Expressed them, and its curves were no false curves

Put on it from without. And there its strength lay

For the hard work. He chafed its long white body

From end to end with his rough hand shut round it.

He tried it at the eye-hole in the axe-head.

‘Hahn, hahn,’ he mused, ‘don’t need much taking down.’



Baptiste knew how to make a short job long

For love of it, and yet not waste time either.



Do you know, what we talked about was knowledge?

Baptiste on his defense about the children

He kept from school, or did his best to keep—

Whatever school and children and our doubts

Of laid-on education had to do

With the curves of his axe-helves and his having

Used these unscrupulously to bring me

To see for once the inside of his house.

Was I desired in friendship, partly as some one

To leave it to, whether the right to hold

Such doubts of education should depend

Upon the education of those who held them?



But now he brushed the shavings from his knee

And stood the axe there on its horse’s hoof,

Erect, but not without its waves, as when

The snake stood up for evil in the Garden, —

Top-heavy with a heaviness his short,

Thick hand made light of, steel-blue chin drawn down

And in a little—a French touch in that.

Baptiste drew back and squinted at it, pleased:

‘See how she’s cock her head!’



https://www.theatlantic.com/magazine/archive/1917/09/the-axe-helve/528177/








________________________________
Francois Nsenga <[log in to unmask]>

Subject: On Human-centered design

Dear all

To those who haven't seen and read it, Prof. Don Norman recently published
an - other provocative - essay in the Fast Company daily newsletter:

https://www.fastcompany.com/90202172/why-bad-technology-dominates-our-lives-according-to-don-norman

I have read it more than once, and I have been reflecting upon it since,
while at the same time expecting comments from other colleagues on this
list.



-----------------------------------------------------------------
PhD-Design mailing list  <[log in to unmask]>
Discussion of PhD studies and related research in Design
Subscribe or Unsubscribe at https://www.jiscmail.ac.uk/phd-design
-----------------------------------------------------------------

Top of Message | Previous Page | Permalink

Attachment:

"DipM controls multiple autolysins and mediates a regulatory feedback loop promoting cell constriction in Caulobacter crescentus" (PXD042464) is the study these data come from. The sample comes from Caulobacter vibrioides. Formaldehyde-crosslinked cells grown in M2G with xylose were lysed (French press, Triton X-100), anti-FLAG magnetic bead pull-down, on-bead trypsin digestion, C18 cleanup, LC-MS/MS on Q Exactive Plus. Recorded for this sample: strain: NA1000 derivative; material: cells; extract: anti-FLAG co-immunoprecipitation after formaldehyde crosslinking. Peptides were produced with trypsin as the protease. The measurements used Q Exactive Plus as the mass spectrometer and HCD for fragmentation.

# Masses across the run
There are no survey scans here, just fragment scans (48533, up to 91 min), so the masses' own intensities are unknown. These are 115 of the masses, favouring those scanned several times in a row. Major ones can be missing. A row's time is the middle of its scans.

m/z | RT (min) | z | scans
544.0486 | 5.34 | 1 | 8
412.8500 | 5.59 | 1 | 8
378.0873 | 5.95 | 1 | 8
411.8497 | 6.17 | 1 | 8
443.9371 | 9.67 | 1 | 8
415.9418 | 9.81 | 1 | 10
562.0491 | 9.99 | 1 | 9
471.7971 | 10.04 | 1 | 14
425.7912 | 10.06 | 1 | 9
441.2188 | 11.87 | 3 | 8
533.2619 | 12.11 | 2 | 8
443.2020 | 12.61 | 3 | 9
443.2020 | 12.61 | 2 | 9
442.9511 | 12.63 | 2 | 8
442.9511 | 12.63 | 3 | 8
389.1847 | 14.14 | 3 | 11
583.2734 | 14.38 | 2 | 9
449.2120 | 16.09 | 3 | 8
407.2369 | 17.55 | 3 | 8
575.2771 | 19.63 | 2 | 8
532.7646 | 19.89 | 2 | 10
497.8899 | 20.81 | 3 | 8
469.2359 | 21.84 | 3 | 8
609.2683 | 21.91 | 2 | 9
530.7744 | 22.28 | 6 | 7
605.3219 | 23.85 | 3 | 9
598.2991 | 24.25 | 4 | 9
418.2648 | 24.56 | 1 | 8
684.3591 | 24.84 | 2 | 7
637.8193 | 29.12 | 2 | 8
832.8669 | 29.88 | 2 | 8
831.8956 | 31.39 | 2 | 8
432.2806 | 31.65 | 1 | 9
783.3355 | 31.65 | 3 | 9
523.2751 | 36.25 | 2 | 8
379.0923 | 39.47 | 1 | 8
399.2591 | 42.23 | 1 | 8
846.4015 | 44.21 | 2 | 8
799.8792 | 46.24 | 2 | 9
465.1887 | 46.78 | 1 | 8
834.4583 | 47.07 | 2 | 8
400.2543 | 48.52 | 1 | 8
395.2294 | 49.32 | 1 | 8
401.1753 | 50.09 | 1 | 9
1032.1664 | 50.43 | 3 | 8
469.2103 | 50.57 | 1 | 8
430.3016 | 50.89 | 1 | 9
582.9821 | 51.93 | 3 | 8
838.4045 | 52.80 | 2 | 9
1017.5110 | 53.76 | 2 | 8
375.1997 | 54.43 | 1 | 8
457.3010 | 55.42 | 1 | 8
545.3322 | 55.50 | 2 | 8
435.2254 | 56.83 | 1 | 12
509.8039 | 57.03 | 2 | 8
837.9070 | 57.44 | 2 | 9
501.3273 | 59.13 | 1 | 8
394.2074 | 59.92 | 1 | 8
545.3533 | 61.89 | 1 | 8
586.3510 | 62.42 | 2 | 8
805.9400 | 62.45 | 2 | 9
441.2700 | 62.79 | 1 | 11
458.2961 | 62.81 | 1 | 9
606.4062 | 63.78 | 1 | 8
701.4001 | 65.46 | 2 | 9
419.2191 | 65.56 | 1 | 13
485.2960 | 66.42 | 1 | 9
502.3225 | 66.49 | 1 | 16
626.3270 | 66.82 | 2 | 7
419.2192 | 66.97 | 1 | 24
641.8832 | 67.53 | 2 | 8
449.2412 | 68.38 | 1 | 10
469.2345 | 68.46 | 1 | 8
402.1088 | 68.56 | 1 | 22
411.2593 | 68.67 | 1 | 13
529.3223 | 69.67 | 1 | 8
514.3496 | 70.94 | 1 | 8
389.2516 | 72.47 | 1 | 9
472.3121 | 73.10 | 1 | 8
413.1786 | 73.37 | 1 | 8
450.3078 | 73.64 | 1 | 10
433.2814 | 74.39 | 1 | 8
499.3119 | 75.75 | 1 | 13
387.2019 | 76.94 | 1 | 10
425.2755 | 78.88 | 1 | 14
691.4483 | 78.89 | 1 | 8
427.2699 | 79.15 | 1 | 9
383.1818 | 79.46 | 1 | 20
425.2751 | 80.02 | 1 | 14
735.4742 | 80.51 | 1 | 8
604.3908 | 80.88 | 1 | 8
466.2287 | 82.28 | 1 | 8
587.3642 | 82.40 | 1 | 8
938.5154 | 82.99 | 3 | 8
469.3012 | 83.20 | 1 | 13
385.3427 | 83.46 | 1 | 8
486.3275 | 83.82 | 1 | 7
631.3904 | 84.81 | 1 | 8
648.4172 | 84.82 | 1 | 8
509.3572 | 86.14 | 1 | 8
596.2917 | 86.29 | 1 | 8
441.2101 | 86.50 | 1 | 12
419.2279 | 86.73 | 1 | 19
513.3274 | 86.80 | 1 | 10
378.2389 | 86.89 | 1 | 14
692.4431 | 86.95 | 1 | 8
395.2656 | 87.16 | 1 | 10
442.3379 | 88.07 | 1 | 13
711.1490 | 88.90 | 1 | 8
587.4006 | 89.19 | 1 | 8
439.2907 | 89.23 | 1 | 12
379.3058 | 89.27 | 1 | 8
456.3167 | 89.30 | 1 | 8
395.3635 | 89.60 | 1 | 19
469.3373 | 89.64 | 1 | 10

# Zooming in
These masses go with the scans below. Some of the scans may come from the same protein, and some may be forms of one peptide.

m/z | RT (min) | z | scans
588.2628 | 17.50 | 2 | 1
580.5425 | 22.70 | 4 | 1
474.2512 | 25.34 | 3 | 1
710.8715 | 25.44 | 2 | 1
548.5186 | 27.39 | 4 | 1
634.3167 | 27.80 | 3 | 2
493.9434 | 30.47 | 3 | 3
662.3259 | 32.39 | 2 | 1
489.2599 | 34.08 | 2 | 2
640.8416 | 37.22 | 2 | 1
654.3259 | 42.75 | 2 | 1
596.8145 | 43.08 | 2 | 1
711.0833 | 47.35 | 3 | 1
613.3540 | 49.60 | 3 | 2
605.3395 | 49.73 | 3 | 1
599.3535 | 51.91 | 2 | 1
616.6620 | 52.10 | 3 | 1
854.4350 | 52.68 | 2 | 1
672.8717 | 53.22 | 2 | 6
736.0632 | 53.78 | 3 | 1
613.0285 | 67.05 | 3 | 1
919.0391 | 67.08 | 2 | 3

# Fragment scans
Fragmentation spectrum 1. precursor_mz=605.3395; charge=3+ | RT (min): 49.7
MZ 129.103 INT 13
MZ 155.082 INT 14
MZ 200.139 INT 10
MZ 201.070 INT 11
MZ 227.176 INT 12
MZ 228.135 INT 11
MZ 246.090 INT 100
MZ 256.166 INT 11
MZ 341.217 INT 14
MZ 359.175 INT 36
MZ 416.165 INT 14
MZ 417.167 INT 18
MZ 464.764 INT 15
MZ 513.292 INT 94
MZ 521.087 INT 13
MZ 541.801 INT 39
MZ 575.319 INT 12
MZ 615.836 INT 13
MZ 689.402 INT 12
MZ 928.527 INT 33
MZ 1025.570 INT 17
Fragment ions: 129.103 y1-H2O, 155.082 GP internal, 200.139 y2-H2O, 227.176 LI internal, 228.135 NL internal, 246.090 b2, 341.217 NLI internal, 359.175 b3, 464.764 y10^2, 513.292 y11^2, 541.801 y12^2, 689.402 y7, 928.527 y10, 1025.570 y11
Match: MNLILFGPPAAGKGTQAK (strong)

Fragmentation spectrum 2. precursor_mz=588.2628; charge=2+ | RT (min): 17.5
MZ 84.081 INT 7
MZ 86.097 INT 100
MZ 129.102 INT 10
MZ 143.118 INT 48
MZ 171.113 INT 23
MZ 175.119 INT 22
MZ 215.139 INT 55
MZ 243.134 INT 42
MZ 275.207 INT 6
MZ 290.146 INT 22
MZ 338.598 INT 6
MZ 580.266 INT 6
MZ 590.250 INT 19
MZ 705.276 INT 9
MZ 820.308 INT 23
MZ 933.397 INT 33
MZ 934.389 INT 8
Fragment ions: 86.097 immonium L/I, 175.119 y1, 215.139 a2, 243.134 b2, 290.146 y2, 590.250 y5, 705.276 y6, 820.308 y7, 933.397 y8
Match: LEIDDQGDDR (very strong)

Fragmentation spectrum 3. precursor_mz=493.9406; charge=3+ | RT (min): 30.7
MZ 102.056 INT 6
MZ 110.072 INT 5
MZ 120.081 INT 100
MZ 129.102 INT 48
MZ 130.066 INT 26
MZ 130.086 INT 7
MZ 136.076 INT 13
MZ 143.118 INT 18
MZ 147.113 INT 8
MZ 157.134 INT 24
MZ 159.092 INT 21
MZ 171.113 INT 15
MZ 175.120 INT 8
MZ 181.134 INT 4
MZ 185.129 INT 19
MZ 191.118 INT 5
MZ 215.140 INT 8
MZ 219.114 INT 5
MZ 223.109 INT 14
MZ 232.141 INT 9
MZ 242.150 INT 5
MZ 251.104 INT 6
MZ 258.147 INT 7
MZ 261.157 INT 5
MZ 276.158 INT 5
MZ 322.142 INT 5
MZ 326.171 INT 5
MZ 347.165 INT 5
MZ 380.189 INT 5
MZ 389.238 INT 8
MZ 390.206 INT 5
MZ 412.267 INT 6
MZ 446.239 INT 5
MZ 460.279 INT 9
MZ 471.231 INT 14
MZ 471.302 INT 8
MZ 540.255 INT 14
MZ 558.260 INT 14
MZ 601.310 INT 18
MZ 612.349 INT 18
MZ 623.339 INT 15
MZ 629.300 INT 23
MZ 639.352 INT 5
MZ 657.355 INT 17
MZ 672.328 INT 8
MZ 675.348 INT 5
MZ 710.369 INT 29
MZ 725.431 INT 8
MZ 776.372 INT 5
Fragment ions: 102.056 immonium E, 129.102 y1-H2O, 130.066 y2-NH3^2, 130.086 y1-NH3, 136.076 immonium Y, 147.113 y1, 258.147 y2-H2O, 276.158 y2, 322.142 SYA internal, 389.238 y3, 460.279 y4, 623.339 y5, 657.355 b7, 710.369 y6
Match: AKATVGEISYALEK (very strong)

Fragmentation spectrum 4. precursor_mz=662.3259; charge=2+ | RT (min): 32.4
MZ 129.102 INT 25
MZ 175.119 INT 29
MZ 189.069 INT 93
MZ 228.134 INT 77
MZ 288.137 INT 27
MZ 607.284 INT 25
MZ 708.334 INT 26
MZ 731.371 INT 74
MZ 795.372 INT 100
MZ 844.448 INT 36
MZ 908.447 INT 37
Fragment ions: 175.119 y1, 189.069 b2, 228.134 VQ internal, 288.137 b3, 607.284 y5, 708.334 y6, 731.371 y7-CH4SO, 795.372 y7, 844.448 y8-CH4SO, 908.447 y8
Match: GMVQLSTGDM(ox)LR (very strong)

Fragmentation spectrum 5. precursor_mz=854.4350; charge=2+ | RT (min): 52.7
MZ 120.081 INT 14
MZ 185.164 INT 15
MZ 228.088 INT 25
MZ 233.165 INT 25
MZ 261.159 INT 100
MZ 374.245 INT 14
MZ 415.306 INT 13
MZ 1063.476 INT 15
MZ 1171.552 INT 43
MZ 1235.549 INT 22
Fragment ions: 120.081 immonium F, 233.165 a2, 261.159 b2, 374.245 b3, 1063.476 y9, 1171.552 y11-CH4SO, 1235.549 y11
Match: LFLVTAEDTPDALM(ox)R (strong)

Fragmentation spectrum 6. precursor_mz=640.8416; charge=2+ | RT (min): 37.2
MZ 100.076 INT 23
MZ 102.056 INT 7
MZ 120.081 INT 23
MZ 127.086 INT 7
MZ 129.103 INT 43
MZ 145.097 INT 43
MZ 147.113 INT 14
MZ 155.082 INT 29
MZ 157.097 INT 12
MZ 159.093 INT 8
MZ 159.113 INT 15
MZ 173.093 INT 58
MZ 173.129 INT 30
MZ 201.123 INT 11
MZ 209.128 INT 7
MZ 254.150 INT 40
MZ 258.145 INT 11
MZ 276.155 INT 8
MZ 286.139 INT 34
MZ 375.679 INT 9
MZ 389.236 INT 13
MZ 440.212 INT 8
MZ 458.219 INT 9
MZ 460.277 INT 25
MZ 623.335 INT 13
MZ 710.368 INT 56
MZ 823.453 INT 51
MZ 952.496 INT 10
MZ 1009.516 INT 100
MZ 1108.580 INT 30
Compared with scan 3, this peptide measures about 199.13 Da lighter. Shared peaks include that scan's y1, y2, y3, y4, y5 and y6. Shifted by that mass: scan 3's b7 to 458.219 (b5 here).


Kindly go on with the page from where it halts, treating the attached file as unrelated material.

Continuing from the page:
JiscMail Tools


RSS Feeds and Sharing


Advanced Options


Archives

October 2018
September 2018
August 2018
July 2018
June 2018
May 2018
April 2018
March 2018
February 2018
January 2018
December 2017
November 2017
October 2017
September 2017
August 2017
July 2017
June 2017
May 2017
April 2017
March 2017
February 2017
January 2017
December 2016
November 2016
October 2016
September 2016
August 2016
July 2016
June 2016
May 2016
April 2016
March 2016
February 2016
January 2016
December 2015
November 2015
October 2015
September 2015
August 2015
July 2015
June 2015
May 2015
April 2015
March 2015
February 2015
January 2015
December 2014
November 2014
October 2014
September 2014
August 2014
July 2014
June 2014
May 2014
April 2014
March 2014
February 2014
January 2014
December 2013
November 2013
October 2013
September 2013
August 2013
July 2013
June 2013
May 2013
April 2013
March 2013
February 2013
January 2013
December 2012
November 2012
October 2012
September 2012
August 2012
July 2012
June 2012
May 2012
April 2012
March 2012
February 2012
January 2012
December 2011
November 2011
October 2011
September 2011
August 2011
July 2011
June 2011
May 2011
April 2011
March 2011
February 2011
January 2011
December 2010
November 2010
October 2010
September 2010
August 2010
July 2010
June 2010
May 2010
April 2010
March 2010
February 2010
January 2010
December 2009
November 2009
October 2009
September 2009
August 2009
July 2009
June 2009
May 2009
April 2009
March 2009
February 2009
January 2009
December 2008
November 2008
October 2008
September 2008
August 2008
July 2008
June 2008
May 2008
April 2008
March 2008
February 2008
January 2008
December 2007
November 2007
October 2007
September 2007
August 2007
July 2007
June 2007
May 2007
April 2007
March 2007
February 2007
January 2007
2006
2005
2004
2003
2002
2001
2000
1999
1998


JiscMail is a Jisc service.

View our service policies at https://www.jiscmail.ac.uk/policyandsecurity/ and Jisc's privacy policy at https://www.jisc.ac.uk/website/privacy-notice

Secured by F-Secure Anti-Virus CataList Email List Search Powered by the LISTSERV Email List Manager